In case of specimens immersed in 10% magnesium sulfate solution, the rate of mass decrease in concrete containing mineral admixture was larger than that in 100% OPC concrete regardless of W/B. The reason that the rate of mass decrease is higher by magnesium sulfate attack than sodium sulfate attack is because magnesium hydroxide reacts with silica gel and, as a result, C-S-H gradually loses calcium and becomes converted into magnesium silicate hydrates, the nonbinding material [8, 9]. In this case, resistance against magnesium sulfate attack was found to be higher in the order of OPC, TBC2, TBC1, and BBC concrete indicating that use of mineral admixture is disadvantageous. Therefore, caution is required in using mineral admixture when concrete is exposed to magnesium sulfates, such as soil and groundwater.

3.3. XRD Analysis

Figure 4 shows the result of XRD analysis on the sulfate reaction parts of concrete specimens with W/B = 43% immersed in sulfate solution for 365 days. As illustrated by the figure, gypsum and ettringite peaks were formed when specimens were immersed in sodium sulfate solution indicating that these two types of hydrates are the main products of reaction against sodium sulfate attack causing expansion and cracking. In case of immersion in magnesium sulfate solution, brucite of a relatively lower peak was observed in addition to gypsum and ettringite. Brucite is generated by the reaction of hydration products of cement and cation (Mg2+) which combines with sulfate ions. It plays a determinant role in magnesium sulfate attack mechanism. Therefore, it was indicated that cation (Mg2+) bound with sulfate ions affected the mechanism of magnesium sulfate attack.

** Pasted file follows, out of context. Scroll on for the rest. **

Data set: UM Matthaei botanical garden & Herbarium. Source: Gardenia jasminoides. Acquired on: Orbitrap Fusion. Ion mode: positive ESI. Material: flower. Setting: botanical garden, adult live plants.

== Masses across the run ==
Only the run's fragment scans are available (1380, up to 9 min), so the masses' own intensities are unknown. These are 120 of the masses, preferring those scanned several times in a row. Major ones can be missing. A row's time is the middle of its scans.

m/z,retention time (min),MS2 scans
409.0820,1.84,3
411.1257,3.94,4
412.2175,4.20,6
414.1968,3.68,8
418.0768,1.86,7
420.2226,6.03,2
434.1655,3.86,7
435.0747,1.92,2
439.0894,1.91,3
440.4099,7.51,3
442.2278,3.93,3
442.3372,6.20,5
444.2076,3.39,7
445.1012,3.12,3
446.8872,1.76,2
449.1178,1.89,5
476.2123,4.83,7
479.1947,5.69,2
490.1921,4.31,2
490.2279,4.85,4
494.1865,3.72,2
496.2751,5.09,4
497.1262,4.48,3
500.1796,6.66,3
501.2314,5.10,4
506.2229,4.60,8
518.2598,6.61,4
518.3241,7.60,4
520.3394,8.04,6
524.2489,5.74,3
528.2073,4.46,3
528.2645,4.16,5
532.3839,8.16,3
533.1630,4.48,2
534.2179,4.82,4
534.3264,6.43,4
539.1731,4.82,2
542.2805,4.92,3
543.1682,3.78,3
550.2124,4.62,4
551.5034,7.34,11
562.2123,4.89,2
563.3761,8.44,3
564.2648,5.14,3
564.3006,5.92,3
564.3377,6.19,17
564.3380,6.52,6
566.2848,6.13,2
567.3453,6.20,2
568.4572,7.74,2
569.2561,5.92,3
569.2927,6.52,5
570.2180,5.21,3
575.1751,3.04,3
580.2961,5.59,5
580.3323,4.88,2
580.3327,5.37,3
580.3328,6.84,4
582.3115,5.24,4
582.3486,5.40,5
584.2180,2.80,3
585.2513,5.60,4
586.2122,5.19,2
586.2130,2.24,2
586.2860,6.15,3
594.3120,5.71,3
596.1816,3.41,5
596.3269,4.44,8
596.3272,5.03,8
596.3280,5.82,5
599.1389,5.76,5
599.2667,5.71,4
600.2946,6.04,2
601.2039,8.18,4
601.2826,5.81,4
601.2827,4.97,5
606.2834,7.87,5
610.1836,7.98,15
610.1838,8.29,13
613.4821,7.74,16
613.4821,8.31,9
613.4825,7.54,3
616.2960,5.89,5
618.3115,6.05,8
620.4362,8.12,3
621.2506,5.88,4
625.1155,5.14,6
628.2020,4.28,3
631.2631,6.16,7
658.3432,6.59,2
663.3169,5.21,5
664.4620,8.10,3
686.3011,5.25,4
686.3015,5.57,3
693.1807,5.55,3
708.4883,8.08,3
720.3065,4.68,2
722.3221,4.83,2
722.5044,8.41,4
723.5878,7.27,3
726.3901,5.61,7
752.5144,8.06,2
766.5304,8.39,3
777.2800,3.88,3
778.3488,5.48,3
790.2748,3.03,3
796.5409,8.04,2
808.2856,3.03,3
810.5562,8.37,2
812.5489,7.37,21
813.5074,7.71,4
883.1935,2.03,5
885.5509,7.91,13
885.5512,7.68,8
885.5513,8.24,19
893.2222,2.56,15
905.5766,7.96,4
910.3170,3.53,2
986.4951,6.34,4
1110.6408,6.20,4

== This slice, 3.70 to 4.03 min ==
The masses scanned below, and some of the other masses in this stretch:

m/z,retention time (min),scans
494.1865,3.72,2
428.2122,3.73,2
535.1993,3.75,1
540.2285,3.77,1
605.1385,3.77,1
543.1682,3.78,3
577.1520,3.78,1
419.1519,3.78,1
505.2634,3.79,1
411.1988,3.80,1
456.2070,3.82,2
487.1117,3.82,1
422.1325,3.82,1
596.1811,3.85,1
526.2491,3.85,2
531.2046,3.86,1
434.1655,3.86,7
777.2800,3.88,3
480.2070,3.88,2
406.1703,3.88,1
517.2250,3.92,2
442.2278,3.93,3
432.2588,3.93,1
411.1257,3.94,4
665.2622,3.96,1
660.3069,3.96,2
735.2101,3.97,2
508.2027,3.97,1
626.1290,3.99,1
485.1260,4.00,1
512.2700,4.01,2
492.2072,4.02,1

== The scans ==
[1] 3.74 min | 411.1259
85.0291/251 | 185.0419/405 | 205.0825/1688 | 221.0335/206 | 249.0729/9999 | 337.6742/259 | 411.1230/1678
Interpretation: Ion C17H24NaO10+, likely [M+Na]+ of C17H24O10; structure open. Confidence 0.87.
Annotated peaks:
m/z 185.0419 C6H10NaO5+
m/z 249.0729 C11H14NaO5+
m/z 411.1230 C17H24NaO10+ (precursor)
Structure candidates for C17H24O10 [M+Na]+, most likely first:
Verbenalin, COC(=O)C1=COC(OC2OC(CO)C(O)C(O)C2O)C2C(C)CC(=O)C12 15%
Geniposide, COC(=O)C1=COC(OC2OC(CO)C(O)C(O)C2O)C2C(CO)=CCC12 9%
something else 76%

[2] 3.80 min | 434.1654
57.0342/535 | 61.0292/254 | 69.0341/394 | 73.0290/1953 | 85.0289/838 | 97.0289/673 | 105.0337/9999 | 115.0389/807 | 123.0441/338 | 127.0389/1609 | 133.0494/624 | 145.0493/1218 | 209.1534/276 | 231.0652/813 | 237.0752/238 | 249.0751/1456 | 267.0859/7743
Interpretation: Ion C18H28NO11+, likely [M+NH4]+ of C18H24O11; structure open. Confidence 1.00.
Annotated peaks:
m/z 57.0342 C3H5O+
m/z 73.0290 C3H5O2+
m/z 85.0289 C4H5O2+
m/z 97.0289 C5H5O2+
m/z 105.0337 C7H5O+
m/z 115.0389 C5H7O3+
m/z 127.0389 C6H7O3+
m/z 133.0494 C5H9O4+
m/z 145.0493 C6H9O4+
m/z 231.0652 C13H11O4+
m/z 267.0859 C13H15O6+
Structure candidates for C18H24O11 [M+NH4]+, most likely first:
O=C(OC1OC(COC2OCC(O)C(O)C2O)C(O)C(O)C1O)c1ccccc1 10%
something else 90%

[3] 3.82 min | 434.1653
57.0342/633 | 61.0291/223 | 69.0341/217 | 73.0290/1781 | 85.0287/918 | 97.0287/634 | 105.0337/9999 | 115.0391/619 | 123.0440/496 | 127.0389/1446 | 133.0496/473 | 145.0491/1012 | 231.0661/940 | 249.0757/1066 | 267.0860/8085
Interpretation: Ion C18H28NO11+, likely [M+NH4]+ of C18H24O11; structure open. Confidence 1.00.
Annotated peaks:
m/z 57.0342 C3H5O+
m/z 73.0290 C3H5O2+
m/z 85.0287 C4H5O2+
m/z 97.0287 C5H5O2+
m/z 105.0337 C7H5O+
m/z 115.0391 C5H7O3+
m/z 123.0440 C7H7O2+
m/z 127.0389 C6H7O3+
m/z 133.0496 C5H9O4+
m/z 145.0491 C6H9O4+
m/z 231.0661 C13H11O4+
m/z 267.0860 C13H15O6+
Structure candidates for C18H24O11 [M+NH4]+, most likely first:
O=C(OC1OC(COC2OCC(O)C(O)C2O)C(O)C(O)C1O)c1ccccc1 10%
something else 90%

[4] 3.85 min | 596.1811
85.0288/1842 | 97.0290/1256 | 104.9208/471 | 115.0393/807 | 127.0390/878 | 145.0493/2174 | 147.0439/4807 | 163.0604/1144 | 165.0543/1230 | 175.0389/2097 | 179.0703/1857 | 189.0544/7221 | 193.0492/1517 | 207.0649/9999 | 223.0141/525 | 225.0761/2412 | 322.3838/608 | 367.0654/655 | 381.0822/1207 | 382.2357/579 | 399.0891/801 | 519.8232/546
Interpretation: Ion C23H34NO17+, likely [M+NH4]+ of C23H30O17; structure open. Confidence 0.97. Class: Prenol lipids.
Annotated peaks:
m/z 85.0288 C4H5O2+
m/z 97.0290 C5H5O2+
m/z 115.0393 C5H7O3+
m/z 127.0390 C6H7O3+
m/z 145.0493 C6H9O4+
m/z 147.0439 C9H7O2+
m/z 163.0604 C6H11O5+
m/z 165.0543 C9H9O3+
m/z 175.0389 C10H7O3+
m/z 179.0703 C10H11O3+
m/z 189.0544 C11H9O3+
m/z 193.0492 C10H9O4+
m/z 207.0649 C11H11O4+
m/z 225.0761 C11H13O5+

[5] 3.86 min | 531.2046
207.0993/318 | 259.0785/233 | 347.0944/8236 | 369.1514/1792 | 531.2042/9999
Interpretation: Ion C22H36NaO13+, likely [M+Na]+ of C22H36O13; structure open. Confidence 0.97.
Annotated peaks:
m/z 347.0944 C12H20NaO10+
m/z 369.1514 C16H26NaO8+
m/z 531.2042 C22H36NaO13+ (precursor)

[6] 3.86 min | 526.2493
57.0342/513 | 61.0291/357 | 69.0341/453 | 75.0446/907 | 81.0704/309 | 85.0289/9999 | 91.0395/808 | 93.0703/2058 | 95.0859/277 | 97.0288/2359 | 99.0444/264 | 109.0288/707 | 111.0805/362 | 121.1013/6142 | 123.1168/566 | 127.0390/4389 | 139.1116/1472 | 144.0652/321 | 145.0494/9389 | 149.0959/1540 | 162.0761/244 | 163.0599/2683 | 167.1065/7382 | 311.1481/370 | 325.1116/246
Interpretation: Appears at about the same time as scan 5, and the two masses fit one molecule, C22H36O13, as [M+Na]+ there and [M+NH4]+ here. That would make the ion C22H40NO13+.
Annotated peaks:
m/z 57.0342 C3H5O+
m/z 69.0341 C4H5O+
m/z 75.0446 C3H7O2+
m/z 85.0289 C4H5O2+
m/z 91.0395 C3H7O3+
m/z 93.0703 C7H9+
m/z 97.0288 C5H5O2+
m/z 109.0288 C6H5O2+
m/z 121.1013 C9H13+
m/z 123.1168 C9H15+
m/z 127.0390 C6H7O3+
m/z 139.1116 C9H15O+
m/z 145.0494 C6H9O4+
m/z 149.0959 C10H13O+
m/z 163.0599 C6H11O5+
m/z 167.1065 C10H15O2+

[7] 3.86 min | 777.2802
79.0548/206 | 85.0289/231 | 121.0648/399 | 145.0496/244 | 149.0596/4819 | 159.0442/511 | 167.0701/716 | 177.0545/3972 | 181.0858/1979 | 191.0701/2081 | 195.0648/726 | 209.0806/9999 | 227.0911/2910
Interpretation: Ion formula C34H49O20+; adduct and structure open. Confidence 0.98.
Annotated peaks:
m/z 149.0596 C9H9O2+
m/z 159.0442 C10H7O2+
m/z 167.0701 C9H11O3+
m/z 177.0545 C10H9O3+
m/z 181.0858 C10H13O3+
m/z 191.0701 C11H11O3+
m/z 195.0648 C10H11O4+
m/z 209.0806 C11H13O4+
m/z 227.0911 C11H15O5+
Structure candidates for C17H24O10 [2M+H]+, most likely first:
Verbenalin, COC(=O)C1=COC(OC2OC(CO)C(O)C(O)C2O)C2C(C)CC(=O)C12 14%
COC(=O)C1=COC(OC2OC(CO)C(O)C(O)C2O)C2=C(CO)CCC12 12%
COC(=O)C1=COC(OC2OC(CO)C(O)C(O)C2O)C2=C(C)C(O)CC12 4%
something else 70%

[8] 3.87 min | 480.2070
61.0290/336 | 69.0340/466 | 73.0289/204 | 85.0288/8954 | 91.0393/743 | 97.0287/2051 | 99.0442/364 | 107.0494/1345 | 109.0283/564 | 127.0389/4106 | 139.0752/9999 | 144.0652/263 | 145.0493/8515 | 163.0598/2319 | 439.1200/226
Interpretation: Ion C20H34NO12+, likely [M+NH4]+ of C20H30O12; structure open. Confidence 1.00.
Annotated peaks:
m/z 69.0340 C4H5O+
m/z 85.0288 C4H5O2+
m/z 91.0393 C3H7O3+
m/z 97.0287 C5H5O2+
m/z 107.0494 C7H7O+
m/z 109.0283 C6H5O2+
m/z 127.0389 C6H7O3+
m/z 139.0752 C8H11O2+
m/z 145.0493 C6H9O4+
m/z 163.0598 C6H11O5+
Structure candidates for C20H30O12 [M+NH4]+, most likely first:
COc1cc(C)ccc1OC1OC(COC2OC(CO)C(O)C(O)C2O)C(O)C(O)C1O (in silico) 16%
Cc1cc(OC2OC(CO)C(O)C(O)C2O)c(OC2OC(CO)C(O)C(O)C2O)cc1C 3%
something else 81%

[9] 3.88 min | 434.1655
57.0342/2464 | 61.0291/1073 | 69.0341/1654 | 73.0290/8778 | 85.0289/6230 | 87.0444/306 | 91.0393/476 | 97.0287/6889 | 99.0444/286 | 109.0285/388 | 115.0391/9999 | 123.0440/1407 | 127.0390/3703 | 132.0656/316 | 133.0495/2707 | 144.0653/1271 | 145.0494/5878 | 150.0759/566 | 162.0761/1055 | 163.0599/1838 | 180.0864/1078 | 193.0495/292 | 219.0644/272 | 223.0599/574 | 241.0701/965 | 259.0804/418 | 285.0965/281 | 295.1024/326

Figure 4: XRD analysis results of concrete specimens (G: gypsum, E: ettringite, B: brucite Q: quartz, C: calcite, and F: feldspar).
3.4. Mass Change Prediction Model for Sulfate Attack
3.4.1. Suggestion of Mass Change Prediction Model for Sulfate Attack

As sulfate attack prediction models of concrete, empirical model, mechanistic model, and numerical model are available. However, since the mechanism of sulfate attack is yet to be completely verified, empirical model based on test results is mainly used. Equations (2) and (3) are an empirical model suggested by Kurtis et al. [17]. This is a result of regression analysis on concrete specimens immersed in 2.1% sodium sulfate solution for 40 years to predict concrete expansion by sulfate attack with W/C, immersion period, and C3A content as independent variables and concrete expansion amount as a dependent variable. In case C3A content is low, this equation can also be applied to concrete with wide W/C range. However, if C3A content is high, the W/C-related variables are statistically insignificant and therefore W/C was not included in the prediction model. Consider where Exp is percentage of expansion by sulfate attack (%), is immersion period (year), W/C is water-cement ratio, and C3A is C3A content of cement (%).

Equation (4) is an empirical model suggested by Jambor [18] of which W/B is 60% and the purpose is to verify behavior of mortar immersed in sodium sulfate solution. In this test, C3A content was 9~13%. Also, 10~70% GGBFS and 10~50% volcanic tuff were used. As the test solution, sodium sulfate solution with SO4 content of 500~33,800 mg/L was used. Using results of measuring amount of sulfates bound by the mortar specimens, mass change, volume change, dynamic modulus of elasticity, compressive strength, and bending strength change of mortar specimens over 4 years, a prediction model for the degree of sulfate-induced corrosion was suggested. In this model, SO4 concentration, immersion period, C3A content, and replacement ratio of mineral admixture were used as independent variables and degree of sulfate-induced corrosion of mortar was used as a dependent variable. Consider where DC is degree of sulfate-induced corrosion, is SO4 concentration (mg/L) of sulfate solution, is immersion period (day), C3A is C3A content of cement (%), and is replacement ratio of mineral admixture (binder mass %).